Loss Payable Clause > Means of protecting a mortgagee’s interest in property by directing the insurer to make a loss payment to the mortgagee in the event of a loss.
Loss Prevention > Any measure which reduces the probability or frequency of a particular loss but does not eliminate completely all possibility of that loss.
Loss Ratio > In insurance , the value of all claims expressed as a percentage of total premium for a period. The figure is used as a guide to the profitability of the business when considering rates.
Loss Reserve > The amount set up as the estimated cost of a claim.
Loss-of- Profits Insurance > Type of insurance that provides cover against loss of trade and profits resulting from some disaster such as a fire. In the latter case the policy would typically pay a business the equivalent of the expected net profits lost while repair work and restocking were carried out, plus salaries, rates and rent due in that period.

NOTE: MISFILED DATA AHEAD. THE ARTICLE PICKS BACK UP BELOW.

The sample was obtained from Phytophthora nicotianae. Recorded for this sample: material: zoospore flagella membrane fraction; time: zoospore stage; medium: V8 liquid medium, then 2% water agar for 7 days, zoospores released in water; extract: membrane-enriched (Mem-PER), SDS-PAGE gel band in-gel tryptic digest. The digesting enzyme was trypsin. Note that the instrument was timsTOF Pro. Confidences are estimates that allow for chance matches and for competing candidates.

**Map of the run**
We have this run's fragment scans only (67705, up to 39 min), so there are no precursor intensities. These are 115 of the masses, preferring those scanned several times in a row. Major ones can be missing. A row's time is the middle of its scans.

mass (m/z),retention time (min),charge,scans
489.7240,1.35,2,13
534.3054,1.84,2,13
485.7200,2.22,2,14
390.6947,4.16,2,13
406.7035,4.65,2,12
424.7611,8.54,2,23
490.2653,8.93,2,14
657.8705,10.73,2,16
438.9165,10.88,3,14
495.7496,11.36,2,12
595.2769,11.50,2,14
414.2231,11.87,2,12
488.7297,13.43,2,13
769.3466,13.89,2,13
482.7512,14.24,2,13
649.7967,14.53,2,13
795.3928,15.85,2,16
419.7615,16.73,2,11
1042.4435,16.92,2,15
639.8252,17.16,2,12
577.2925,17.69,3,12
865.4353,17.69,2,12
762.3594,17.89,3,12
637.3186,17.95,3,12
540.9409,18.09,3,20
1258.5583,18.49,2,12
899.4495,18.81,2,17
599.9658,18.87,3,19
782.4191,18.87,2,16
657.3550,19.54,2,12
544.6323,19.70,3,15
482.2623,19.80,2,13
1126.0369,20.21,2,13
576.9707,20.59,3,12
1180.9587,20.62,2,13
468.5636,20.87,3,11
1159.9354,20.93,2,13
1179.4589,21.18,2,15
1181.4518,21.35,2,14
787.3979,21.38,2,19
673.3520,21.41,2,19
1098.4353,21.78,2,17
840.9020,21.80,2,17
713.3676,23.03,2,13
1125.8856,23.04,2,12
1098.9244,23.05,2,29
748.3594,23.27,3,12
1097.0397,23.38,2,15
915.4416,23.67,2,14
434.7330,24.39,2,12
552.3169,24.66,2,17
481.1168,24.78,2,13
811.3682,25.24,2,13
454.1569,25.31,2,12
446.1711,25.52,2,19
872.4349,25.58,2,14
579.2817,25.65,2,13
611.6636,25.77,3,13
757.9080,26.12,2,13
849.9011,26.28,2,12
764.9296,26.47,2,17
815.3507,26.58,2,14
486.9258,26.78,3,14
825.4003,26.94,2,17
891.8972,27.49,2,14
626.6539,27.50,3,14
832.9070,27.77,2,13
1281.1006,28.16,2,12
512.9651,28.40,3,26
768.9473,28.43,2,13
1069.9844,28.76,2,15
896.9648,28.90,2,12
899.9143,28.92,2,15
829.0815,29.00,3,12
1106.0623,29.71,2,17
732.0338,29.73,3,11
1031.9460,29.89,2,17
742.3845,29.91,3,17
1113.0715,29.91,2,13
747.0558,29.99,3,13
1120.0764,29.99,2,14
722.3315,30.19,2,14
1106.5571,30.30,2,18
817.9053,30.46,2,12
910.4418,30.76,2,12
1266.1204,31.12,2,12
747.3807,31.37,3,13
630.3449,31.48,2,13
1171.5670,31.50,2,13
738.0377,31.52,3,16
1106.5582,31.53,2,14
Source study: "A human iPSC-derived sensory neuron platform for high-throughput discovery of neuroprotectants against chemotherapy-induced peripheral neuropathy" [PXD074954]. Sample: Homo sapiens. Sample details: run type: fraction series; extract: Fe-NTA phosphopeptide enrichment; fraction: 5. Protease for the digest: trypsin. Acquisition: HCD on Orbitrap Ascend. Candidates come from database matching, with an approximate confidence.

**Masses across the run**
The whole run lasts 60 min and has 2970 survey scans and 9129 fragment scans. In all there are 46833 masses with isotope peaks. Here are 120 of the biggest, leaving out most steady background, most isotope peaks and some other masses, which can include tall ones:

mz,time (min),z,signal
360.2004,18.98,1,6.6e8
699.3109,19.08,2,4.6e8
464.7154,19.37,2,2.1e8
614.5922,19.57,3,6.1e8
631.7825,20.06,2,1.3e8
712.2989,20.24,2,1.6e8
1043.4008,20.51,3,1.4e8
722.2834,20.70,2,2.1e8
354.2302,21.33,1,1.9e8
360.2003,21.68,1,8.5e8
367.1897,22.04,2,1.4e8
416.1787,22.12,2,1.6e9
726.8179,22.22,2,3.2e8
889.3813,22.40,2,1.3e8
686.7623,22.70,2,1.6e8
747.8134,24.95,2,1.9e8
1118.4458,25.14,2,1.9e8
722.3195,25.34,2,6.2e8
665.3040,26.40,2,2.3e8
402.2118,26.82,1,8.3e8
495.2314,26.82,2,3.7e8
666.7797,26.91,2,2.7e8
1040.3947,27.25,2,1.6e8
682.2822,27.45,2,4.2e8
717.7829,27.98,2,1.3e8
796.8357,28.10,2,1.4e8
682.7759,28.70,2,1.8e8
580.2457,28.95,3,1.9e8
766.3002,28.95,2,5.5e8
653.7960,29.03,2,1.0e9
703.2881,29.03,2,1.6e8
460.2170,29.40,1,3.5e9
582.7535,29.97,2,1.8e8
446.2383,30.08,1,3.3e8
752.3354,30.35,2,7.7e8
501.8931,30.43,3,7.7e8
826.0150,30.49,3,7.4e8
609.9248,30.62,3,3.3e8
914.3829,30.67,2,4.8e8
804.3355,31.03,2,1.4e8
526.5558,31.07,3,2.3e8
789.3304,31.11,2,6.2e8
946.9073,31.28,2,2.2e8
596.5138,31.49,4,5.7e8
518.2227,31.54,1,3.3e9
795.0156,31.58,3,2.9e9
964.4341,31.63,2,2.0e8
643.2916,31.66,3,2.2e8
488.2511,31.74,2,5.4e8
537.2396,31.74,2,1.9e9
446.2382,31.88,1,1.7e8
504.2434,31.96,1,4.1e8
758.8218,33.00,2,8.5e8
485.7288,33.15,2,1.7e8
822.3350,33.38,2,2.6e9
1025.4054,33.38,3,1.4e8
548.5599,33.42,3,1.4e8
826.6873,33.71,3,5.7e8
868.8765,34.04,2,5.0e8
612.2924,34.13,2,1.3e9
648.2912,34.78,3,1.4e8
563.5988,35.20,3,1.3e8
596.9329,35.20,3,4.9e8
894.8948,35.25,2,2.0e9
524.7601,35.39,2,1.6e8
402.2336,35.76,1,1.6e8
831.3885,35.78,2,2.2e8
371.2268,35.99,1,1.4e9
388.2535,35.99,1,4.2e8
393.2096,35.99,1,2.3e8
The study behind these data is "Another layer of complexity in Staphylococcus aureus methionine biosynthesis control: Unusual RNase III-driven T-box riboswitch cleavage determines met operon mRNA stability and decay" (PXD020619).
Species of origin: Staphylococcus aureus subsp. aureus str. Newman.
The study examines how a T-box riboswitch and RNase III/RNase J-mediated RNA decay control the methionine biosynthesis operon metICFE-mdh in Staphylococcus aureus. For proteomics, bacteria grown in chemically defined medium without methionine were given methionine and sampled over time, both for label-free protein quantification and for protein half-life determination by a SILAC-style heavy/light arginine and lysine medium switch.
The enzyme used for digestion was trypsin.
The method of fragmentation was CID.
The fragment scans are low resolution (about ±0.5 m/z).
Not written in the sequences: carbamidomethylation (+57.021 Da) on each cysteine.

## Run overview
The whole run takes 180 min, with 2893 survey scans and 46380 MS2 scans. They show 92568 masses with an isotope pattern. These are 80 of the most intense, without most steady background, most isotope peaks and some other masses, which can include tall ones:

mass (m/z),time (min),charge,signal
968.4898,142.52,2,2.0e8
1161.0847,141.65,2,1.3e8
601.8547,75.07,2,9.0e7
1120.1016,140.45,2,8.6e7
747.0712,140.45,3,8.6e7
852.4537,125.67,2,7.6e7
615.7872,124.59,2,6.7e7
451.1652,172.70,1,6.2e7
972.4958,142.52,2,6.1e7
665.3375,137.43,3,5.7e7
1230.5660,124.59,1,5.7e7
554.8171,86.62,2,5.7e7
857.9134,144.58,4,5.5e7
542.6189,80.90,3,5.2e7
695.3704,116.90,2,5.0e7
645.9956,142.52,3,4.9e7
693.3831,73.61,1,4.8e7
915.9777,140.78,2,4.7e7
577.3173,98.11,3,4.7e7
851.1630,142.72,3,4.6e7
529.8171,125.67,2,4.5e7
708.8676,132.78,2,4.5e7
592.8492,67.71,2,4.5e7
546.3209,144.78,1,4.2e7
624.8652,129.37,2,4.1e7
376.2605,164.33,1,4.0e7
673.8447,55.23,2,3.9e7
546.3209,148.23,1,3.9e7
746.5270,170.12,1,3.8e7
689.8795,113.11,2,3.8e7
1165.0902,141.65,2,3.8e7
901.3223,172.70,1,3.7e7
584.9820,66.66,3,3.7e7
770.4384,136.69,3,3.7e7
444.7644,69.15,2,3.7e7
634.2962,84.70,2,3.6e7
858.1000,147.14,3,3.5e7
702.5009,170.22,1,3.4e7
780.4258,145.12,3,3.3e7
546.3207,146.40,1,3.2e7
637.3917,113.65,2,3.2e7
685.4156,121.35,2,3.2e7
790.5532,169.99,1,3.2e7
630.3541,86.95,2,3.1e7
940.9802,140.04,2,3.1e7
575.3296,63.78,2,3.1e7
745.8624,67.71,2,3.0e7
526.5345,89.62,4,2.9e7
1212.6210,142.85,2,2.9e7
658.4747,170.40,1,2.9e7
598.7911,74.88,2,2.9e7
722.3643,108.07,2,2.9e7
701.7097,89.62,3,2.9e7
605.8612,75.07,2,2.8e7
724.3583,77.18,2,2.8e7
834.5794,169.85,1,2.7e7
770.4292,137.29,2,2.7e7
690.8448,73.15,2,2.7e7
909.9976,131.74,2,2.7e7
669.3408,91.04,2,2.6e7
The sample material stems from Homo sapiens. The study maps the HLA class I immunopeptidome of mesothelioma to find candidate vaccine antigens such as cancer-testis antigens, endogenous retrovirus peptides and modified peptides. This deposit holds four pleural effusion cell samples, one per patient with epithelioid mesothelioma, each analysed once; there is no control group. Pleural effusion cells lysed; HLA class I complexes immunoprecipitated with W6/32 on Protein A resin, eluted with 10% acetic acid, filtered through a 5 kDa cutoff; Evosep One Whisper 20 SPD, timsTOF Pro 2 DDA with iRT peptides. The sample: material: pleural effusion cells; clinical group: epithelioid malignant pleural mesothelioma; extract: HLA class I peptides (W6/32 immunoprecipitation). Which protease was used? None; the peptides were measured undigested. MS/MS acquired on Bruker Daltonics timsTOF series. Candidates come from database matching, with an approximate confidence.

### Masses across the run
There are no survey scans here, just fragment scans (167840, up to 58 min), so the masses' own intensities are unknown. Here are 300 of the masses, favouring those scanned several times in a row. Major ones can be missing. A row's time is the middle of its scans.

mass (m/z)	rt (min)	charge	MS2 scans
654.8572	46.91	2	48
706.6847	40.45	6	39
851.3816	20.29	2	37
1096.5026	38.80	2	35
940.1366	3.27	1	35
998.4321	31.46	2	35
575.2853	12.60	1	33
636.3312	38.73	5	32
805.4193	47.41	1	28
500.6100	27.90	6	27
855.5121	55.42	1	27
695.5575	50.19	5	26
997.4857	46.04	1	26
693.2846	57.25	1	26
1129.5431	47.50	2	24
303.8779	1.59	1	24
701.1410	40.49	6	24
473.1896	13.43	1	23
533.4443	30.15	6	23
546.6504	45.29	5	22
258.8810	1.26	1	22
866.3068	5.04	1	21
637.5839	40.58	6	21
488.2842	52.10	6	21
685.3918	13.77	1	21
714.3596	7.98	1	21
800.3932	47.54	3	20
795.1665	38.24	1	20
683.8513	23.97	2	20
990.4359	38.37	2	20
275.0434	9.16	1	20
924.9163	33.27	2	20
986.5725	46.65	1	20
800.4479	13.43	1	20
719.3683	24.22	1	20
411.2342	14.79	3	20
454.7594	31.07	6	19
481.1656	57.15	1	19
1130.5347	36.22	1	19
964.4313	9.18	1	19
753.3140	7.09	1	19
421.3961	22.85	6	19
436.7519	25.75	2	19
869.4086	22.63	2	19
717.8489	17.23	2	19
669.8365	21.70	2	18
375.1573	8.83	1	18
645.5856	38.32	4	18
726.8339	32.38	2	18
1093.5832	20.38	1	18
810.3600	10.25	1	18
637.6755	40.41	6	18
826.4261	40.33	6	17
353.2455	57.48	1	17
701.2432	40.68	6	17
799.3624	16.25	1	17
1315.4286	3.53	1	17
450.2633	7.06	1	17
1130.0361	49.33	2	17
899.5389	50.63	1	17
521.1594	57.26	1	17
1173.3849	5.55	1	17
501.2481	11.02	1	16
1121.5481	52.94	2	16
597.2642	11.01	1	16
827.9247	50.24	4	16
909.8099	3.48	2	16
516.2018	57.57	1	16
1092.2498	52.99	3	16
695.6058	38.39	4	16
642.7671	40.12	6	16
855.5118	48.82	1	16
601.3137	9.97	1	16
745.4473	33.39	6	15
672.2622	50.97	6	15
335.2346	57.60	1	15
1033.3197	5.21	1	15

Malpractice Insurance > Professional liability cover-age for physicians, lawyers, and other specialists against suits alleging negligence or errors and omissions that have harmed clients.
Margin Of Solvency > The total assets of an insurance company must exceed its liabilities (other than share capital) by a relevant amount, known as the margin of solvency.
Marine Insurance > Insurance of ships and their cargoes which provides indemnity for property loss, damage and injury to third parties. Marine losses arise in four areas- Hull, Cargo, Freight & Liability.
Minor > A person under the age of 18, who cannot legally conduct certain transactions purchase certain goods.